D: When you could otherwise use that avenue to generate profit for yourself…

P: Yes, exactly. Sometimes you read material and file it away. It comes back to you at the time that you need it and helps piece things together nicely. Another big Achilles heel for me is food wastage. A lot of food goes to waste every year in the Caribbean. It makes it difficult for us to compete with first world countries in trying to meet huge trade quotas. A lot of these countries are limited by weather conditions but in the Caribbean, we can grow all year round. There are times in St. Lucia where there is so much that we say ‘the food is making dog’. Right?

D: Yes.

P: I’m always thinking agro-processing, but in such a way that you don’t have to use chemicals and preservatives. I started thinking how to preserve the longevity of herbs. I am accustomed to drying my herbs as my household drinks a lot of bush teas. I used to do my little tea blends. I’m not sure how many herbal tea makers are out there as I’ve always had my own teas. Upon doing my research I found that there was not a wide variety and that there was a need. Taking a look at the global trends for herbal tea sales I also noticed that it was moving upward. Year after year people are consuming more herbal products especially as people are looking to get healthier. There were one or two persons selling teas but they were not blended, which was perfect because I wanted to do something different. I also wanted to create something appealing to the palette.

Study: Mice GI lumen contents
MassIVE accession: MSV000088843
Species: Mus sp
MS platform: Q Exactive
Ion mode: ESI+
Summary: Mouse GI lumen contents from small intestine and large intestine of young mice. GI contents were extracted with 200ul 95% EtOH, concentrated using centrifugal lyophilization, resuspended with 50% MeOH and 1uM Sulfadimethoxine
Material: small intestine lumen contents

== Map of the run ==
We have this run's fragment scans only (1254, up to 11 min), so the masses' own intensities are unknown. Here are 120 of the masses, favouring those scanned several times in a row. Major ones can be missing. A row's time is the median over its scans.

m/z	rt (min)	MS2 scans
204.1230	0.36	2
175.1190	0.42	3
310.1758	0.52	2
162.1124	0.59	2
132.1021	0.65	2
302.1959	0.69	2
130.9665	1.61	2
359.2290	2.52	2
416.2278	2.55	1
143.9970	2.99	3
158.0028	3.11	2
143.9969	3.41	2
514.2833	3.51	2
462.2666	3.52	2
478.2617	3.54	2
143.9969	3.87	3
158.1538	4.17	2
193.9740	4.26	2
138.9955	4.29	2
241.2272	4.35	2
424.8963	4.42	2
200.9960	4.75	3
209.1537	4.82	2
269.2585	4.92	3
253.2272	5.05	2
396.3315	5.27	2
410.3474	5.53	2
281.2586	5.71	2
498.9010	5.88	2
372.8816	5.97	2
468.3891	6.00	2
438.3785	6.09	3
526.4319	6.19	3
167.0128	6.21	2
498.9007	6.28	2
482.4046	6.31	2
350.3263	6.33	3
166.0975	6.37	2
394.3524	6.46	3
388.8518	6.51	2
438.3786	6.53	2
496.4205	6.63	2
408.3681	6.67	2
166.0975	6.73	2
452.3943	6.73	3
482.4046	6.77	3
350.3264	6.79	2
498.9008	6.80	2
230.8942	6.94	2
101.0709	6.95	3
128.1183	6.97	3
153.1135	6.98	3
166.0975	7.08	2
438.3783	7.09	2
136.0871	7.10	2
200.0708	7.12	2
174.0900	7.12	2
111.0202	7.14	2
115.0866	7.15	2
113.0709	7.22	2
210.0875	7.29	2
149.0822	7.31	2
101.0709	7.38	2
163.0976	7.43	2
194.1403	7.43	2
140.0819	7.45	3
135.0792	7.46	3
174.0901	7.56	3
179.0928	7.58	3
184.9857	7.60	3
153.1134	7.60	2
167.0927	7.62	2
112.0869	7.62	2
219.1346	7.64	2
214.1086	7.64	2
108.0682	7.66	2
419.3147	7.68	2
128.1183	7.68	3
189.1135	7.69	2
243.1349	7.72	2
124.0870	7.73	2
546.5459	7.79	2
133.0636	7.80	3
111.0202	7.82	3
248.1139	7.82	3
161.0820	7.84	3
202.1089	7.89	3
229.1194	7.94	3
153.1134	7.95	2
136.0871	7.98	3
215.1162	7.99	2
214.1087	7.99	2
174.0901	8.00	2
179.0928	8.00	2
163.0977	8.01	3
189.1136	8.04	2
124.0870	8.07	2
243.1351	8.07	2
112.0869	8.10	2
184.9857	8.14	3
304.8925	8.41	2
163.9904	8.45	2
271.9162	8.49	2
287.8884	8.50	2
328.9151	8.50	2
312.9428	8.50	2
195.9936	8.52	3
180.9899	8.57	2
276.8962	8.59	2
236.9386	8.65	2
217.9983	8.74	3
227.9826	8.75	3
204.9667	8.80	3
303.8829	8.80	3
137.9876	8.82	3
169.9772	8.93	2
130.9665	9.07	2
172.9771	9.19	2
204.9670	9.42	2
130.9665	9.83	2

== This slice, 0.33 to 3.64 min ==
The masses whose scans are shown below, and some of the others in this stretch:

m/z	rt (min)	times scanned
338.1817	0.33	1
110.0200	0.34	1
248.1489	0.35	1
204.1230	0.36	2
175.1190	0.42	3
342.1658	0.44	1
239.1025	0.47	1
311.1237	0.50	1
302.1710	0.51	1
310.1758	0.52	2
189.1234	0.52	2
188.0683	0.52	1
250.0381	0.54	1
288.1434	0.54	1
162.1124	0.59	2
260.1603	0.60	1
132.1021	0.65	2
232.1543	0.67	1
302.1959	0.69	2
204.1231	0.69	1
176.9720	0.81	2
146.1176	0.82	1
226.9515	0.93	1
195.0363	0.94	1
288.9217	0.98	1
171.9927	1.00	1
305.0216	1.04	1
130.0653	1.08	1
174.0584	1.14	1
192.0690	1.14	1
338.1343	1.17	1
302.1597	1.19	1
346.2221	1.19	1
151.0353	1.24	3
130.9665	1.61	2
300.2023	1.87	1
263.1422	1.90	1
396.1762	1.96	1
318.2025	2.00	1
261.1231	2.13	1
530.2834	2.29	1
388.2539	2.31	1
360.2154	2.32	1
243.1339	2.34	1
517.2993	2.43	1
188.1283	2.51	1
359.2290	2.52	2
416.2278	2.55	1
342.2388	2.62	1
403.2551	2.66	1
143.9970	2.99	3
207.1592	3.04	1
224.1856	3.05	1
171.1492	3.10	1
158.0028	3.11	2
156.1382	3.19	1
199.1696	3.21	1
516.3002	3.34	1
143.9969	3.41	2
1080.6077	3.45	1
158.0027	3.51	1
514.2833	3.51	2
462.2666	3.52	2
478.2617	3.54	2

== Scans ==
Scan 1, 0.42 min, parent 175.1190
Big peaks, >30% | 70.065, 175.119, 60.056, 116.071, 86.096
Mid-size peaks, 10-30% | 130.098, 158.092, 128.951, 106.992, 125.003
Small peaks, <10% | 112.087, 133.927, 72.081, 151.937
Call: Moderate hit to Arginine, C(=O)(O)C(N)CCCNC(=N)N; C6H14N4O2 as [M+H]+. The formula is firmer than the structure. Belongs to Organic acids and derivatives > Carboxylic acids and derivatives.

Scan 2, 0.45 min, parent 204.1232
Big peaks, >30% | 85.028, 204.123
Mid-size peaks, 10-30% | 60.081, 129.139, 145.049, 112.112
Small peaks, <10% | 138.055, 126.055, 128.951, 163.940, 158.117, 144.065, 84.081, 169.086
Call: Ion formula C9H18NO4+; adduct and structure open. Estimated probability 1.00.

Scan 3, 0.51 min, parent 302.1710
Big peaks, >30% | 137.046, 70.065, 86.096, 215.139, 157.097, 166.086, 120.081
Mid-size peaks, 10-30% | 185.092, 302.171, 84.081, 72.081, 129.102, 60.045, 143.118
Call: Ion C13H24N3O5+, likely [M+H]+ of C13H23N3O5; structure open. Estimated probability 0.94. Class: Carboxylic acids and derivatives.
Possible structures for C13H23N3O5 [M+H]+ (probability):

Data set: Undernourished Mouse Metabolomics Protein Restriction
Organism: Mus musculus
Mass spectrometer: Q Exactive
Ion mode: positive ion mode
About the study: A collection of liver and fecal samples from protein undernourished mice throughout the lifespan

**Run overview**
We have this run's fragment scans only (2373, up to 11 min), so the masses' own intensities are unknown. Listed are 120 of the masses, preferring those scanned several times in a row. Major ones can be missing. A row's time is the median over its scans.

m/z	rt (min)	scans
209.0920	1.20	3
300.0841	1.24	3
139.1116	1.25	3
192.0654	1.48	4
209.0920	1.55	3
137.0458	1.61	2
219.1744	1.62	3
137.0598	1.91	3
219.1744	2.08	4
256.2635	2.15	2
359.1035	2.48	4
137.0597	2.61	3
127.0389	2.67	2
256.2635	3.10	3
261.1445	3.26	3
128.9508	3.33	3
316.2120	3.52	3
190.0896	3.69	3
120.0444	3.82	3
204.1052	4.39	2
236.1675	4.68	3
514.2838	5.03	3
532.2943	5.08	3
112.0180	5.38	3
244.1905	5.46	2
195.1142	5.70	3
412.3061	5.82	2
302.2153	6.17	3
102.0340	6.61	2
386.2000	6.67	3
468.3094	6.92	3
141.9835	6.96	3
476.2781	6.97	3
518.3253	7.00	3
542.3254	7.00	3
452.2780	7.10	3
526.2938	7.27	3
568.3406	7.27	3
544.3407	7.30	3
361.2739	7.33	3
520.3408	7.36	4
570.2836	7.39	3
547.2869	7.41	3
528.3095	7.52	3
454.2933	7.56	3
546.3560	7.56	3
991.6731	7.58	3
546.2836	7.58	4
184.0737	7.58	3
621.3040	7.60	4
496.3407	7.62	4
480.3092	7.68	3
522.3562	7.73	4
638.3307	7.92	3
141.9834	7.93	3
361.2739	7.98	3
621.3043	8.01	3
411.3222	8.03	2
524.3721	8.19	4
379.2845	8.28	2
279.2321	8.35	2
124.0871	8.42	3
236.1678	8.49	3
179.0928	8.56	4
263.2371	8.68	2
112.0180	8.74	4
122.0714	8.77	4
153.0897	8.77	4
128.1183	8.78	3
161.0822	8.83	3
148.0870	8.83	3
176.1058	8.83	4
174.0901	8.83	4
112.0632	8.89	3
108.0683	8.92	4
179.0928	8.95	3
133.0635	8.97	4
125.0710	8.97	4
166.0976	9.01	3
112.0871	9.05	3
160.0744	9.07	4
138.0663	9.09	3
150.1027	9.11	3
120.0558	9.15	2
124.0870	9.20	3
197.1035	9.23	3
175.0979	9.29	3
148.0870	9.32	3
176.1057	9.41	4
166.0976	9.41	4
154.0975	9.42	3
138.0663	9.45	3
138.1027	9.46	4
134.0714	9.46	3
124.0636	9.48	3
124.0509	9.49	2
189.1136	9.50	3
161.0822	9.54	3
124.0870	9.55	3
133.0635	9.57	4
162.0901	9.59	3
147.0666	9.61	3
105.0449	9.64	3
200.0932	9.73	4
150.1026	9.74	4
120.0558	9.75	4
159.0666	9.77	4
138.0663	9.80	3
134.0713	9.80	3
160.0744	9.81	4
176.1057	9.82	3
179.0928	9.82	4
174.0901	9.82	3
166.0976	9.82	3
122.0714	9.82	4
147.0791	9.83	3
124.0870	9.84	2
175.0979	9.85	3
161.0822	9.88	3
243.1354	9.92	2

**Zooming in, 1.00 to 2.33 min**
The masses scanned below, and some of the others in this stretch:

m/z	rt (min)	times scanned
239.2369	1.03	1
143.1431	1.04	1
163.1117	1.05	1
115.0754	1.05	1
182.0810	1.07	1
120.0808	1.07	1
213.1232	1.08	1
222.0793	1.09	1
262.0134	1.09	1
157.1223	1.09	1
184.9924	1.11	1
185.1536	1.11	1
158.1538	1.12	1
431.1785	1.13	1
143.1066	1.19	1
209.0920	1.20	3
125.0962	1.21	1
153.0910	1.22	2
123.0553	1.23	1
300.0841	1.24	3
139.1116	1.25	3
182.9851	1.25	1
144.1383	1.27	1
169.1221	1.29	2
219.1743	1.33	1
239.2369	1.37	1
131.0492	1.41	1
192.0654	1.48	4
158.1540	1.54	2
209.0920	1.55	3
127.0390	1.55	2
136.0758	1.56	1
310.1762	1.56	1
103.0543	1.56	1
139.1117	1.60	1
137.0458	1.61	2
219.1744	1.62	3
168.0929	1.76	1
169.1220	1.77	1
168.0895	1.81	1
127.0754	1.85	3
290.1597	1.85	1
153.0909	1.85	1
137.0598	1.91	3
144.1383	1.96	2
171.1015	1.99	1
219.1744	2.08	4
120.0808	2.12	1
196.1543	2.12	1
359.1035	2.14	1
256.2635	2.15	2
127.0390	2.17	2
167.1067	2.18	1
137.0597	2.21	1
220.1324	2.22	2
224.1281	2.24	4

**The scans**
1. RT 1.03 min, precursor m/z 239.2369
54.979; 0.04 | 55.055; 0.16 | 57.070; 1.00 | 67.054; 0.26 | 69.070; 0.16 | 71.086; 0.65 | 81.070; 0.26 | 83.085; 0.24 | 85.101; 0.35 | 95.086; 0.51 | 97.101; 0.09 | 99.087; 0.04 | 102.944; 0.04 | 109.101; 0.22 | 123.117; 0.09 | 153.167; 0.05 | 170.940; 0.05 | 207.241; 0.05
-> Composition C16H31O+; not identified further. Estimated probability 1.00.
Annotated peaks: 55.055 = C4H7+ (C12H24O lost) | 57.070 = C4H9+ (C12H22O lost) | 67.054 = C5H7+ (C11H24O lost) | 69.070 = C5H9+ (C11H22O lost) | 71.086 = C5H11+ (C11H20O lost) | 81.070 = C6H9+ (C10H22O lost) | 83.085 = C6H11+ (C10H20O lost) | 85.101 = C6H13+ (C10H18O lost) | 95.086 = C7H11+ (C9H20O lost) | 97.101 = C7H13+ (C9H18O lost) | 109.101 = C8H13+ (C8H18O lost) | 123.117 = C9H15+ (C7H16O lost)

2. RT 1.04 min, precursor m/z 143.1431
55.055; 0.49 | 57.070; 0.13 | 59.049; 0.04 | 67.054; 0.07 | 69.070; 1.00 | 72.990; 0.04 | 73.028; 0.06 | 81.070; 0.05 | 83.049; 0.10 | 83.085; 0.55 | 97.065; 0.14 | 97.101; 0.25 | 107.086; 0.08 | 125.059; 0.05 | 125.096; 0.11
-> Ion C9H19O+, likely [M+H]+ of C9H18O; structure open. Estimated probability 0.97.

D: Fantastic. As a result, you went into your tea business. How would you say your response has been so far?

P: The response for Tea Garden 758 has been good. To be honest with you I haven’t been on a massive advertising drive yet. I’ve been collecting data listening to customer feedback and improving my product as much a possible. Now I am super excited. You asked me at the beginning what my level of excitement was, I said 9. I am super excited because I think I’m on the verge of striking forth in that regard. I think the feedback as been positive and I feel very good about the future of Tagardens758.

D: Awesome and I wish you the very best with that venture. We shall now move on to a few lighter questions. When would you say you are most inspired?

P: I feel most inspired in the early morning. I like to take my early morning walks. I wake up at five o’clock and walk for about four miles around the neighborhood. It’s very scenic and quiet. I can hear the birds and morning sounds. It is very peaceful; the air is fresh and crisp. The views are great, I find that extremely inspiring. A new day has dawned! Let’s see what it holds for us.